02. April 2005 · Comments Off on Diversity In Blogging · Categories: General

Heather Mac Donald at NRO takes apart the call for diversity among bloggers by Newsweek‘s Steven Levy:

Bad move, guys. The “diversity” mongers have just brought up the one thing that they should have stayed far far away from: the web. Newsweek‘s technology columnist Steven Levy has declared that the lack of “diversity” among the web’s most popular blogs requires corrective action. The goal? A blogosphere whose elite tier “reflects the actual population” — i.e., where female- and minority-written blogs are found among the top 100 blogs in the same proportion as females and minorities are found in the general population.

Levy’s complaint comes on the heels of Susan Estrich’s campaign against the Los Angeles Times for allegedly refusing to publish female op-ed writers, a campaign that has caused widespread wringing of editorial hands about male-dominated op-ed pages. For Levy to have mentioned the web at this moment is about as smart as inviting Stephen Hawking to an astrologers’ convention: The web demolishes the assumptions behind any possible quota crusade.

A Harvard conference on bloggers and the media triggered Levy’s concerns. Keith Jenkins, a Washington Post photo editor, had warned during the conference, via e-mail, that the growth of blogging threatened minority gains in journalism. Whereas the mainstream media have gotten to “the point of inclusion,” Jenkins wrote, the “overwhelmingly white and male American blogosphere [might] return us to a day where the dialogue about issues was a predominantly white-only one.”


No one has succeeded in closing the skills gap yet, but over the years we’ve developed numerous bureaucratic devices to paper it over. These devices will undoubtedly prove highly useful in addressing what Levy calls the web’s “diversity problem.” Levy proposes, as an initial matter, that the power-bloggers voluntarily link to some as yet unspecified number of non-male, non-white writers. The history of ‘voluntary’ affirmative action efforts need not be rehearsed here; suffice it to say, once ‘voluntary’ race- and gender-conscious policies are proposed, mandates are not far behind.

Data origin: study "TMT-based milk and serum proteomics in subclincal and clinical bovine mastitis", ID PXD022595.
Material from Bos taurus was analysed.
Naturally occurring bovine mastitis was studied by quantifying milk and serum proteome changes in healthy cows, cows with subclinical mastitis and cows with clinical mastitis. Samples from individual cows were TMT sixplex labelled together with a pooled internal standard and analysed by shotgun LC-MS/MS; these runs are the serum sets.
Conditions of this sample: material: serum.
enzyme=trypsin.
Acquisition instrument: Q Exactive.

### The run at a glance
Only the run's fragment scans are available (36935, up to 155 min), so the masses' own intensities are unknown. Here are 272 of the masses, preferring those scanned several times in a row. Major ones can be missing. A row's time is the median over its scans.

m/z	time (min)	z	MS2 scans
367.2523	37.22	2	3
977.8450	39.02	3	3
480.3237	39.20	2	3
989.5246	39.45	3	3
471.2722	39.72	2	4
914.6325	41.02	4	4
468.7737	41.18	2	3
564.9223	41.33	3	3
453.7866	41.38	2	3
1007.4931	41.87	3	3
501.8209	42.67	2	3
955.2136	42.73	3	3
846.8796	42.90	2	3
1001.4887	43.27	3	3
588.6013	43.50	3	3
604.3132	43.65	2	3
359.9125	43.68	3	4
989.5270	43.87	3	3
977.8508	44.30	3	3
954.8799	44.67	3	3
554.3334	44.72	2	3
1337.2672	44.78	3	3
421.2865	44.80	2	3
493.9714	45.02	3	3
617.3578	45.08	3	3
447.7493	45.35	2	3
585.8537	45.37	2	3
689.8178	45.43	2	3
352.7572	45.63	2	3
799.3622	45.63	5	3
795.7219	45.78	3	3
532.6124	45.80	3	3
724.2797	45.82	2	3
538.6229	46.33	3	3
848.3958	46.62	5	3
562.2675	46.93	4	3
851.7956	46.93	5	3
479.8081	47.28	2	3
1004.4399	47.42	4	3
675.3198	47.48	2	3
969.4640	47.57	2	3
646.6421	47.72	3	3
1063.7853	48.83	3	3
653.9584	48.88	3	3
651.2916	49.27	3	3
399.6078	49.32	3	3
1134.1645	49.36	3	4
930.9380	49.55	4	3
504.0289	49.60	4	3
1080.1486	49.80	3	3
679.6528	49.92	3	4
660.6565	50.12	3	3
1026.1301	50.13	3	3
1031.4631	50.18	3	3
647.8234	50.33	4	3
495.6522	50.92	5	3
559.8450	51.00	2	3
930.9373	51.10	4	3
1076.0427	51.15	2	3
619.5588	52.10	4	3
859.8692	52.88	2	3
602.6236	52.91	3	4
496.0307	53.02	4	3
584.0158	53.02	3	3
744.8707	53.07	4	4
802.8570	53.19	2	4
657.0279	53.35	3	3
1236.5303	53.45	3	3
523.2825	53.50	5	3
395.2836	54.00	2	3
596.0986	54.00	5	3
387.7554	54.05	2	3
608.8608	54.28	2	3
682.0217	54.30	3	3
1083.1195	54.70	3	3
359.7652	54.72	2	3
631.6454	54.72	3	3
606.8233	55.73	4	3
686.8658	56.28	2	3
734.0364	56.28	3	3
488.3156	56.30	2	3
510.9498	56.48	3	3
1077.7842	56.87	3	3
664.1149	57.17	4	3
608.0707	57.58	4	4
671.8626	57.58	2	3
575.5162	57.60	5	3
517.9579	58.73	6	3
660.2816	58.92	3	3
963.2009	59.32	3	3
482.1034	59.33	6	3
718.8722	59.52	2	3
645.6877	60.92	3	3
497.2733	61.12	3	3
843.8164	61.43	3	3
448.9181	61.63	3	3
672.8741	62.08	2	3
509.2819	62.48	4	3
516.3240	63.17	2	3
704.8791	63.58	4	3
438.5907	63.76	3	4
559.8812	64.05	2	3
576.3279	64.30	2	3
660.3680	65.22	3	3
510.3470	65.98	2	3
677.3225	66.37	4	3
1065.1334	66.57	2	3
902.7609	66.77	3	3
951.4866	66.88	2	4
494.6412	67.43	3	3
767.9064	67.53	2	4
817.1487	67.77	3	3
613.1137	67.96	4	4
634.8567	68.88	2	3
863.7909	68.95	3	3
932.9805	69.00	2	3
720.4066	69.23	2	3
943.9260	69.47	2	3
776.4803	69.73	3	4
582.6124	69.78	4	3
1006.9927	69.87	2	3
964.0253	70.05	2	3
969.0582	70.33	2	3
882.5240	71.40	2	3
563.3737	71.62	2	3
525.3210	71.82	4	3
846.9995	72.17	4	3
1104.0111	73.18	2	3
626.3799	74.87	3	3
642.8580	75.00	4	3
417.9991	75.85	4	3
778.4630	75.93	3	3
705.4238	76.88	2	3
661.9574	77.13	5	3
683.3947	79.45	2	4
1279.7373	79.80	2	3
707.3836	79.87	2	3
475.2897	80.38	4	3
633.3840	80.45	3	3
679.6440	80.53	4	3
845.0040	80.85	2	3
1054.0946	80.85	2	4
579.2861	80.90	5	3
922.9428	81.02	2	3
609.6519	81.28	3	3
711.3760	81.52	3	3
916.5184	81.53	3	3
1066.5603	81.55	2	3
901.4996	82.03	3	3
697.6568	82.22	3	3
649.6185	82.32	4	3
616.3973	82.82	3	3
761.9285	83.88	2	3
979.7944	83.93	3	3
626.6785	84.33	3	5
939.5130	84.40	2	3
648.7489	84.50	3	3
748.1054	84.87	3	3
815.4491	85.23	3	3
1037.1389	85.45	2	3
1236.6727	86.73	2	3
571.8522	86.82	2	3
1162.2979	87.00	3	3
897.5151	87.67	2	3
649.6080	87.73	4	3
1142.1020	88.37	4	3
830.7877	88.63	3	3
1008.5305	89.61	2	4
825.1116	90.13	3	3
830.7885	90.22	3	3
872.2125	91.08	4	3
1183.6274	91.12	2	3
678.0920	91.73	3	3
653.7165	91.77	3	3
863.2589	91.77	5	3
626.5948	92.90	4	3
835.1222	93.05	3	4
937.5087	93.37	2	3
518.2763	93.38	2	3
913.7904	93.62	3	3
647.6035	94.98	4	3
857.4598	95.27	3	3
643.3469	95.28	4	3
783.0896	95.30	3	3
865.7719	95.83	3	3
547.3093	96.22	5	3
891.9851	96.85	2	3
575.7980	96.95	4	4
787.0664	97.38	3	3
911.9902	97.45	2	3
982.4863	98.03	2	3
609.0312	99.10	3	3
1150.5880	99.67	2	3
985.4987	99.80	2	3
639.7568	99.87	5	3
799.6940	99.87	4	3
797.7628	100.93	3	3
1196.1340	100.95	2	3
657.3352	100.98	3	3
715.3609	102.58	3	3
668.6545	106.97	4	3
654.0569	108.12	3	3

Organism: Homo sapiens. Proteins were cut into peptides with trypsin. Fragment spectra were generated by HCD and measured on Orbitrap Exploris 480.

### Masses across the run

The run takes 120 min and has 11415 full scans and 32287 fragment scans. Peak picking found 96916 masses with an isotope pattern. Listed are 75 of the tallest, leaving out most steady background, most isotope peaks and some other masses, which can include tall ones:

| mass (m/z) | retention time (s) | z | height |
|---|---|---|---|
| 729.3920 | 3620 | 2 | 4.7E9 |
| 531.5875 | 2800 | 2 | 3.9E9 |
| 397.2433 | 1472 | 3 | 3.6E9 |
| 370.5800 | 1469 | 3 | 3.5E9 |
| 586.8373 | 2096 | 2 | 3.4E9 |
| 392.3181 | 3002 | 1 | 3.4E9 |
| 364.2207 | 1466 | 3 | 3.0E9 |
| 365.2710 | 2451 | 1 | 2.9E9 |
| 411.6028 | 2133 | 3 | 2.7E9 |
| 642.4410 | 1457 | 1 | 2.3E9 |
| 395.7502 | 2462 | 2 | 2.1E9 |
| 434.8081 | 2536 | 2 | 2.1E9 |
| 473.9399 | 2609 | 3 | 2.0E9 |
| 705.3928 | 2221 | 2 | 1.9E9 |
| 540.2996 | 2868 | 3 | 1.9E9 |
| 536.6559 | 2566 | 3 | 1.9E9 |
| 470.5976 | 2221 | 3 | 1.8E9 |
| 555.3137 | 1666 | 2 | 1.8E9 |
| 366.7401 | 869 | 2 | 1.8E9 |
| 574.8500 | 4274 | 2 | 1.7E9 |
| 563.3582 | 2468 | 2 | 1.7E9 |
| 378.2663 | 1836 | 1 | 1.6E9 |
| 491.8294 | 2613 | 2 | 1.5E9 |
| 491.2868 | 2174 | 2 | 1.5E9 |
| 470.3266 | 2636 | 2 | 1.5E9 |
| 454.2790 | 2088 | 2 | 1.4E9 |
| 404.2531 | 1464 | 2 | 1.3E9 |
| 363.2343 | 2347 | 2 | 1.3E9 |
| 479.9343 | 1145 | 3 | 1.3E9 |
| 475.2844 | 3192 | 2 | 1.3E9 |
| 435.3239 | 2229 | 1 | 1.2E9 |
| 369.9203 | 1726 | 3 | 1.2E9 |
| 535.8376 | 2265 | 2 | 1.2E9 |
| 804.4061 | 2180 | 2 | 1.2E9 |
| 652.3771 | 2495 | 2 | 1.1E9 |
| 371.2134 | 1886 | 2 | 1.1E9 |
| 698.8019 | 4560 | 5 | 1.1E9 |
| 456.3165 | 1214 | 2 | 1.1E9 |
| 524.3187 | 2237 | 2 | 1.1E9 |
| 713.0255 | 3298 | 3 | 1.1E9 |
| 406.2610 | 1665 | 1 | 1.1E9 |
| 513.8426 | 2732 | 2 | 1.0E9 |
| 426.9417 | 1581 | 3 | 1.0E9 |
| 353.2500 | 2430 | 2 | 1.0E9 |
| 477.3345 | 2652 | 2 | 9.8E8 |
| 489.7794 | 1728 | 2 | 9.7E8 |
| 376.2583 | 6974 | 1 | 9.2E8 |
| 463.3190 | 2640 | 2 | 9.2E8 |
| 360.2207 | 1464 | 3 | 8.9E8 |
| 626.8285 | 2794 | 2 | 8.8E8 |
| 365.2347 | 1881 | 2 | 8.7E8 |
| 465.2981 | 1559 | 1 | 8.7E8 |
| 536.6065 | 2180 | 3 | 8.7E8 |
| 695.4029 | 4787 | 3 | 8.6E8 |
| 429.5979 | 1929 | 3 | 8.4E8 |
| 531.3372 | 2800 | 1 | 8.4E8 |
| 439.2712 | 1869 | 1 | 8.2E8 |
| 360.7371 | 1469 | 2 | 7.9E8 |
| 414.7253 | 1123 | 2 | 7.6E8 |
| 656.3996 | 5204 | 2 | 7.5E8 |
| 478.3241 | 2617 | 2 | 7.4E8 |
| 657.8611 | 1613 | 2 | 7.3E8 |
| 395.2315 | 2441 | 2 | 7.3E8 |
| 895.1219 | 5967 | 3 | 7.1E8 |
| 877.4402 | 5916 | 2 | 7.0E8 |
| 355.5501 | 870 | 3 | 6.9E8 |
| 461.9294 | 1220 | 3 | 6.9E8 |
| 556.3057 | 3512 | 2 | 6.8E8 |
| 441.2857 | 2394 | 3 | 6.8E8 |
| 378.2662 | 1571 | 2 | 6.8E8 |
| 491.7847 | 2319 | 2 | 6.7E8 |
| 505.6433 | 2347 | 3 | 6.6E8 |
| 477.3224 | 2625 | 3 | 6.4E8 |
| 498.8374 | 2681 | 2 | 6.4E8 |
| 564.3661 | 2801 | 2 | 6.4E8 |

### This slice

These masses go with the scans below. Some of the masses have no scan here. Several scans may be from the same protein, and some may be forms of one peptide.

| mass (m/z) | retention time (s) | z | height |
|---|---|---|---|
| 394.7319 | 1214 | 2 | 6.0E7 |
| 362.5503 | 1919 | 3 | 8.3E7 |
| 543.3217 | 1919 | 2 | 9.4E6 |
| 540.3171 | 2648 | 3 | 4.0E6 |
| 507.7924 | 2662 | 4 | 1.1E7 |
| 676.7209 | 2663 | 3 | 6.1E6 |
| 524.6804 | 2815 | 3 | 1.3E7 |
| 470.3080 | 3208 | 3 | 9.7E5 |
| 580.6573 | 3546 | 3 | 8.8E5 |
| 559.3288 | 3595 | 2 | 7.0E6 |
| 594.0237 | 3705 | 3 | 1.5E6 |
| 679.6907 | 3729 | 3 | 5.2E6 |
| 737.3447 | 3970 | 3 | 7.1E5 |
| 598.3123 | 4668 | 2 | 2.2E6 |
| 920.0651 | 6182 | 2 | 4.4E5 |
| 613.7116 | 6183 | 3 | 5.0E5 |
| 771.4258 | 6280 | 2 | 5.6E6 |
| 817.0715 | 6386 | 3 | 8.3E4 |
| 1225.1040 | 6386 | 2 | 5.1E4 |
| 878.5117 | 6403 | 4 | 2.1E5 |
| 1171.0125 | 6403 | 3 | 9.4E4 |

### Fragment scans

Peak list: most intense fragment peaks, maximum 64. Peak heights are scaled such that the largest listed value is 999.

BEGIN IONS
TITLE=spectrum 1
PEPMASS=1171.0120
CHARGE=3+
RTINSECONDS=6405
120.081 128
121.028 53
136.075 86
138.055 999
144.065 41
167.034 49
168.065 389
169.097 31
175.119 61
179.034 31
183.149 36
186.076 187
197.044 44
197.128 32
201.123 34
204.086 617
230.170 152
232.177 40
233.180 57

But even Levy’s “voluntary” regime calls out for regulation. How will the diversity-minded linker know the “identity” of a potential linkee? To be workable, a diversity-linkage program needs some sort of gatekeeper — precisely what the web has heretofore lacked. One can imagine something like a federal Digital Diversity Agency that would assign a diversity tattoo to each blog: a lavender pig, for example, signifying a white male blogger with an alternative sexual orientation. A mismatch between the diversity tattoo on a site and its content could trigger a federal audit to track down identity fraud. Let’s say an allegedly black female site (tattooed with a black halo) canvassed technologies for sending humans to Mars. Regulators might find such content highly suspicious, since everyone knows that black females are supposed to write about black females.

As absurd as such a regulatory regime would have to be, it still would not be enough to make a properly “diverse” blogosphere, for the web’s real diversity flaw is the role of readers. It is readers who determine which blogs zoom up to Alpha orbit, and until now they have been frustratingly outside any sort of regulatory reach. Only when Internet users are required to open up a representative sample of sites can we be confident that the web’s “diversity problem” will be solved.

Hat Tip: Eugene Volokh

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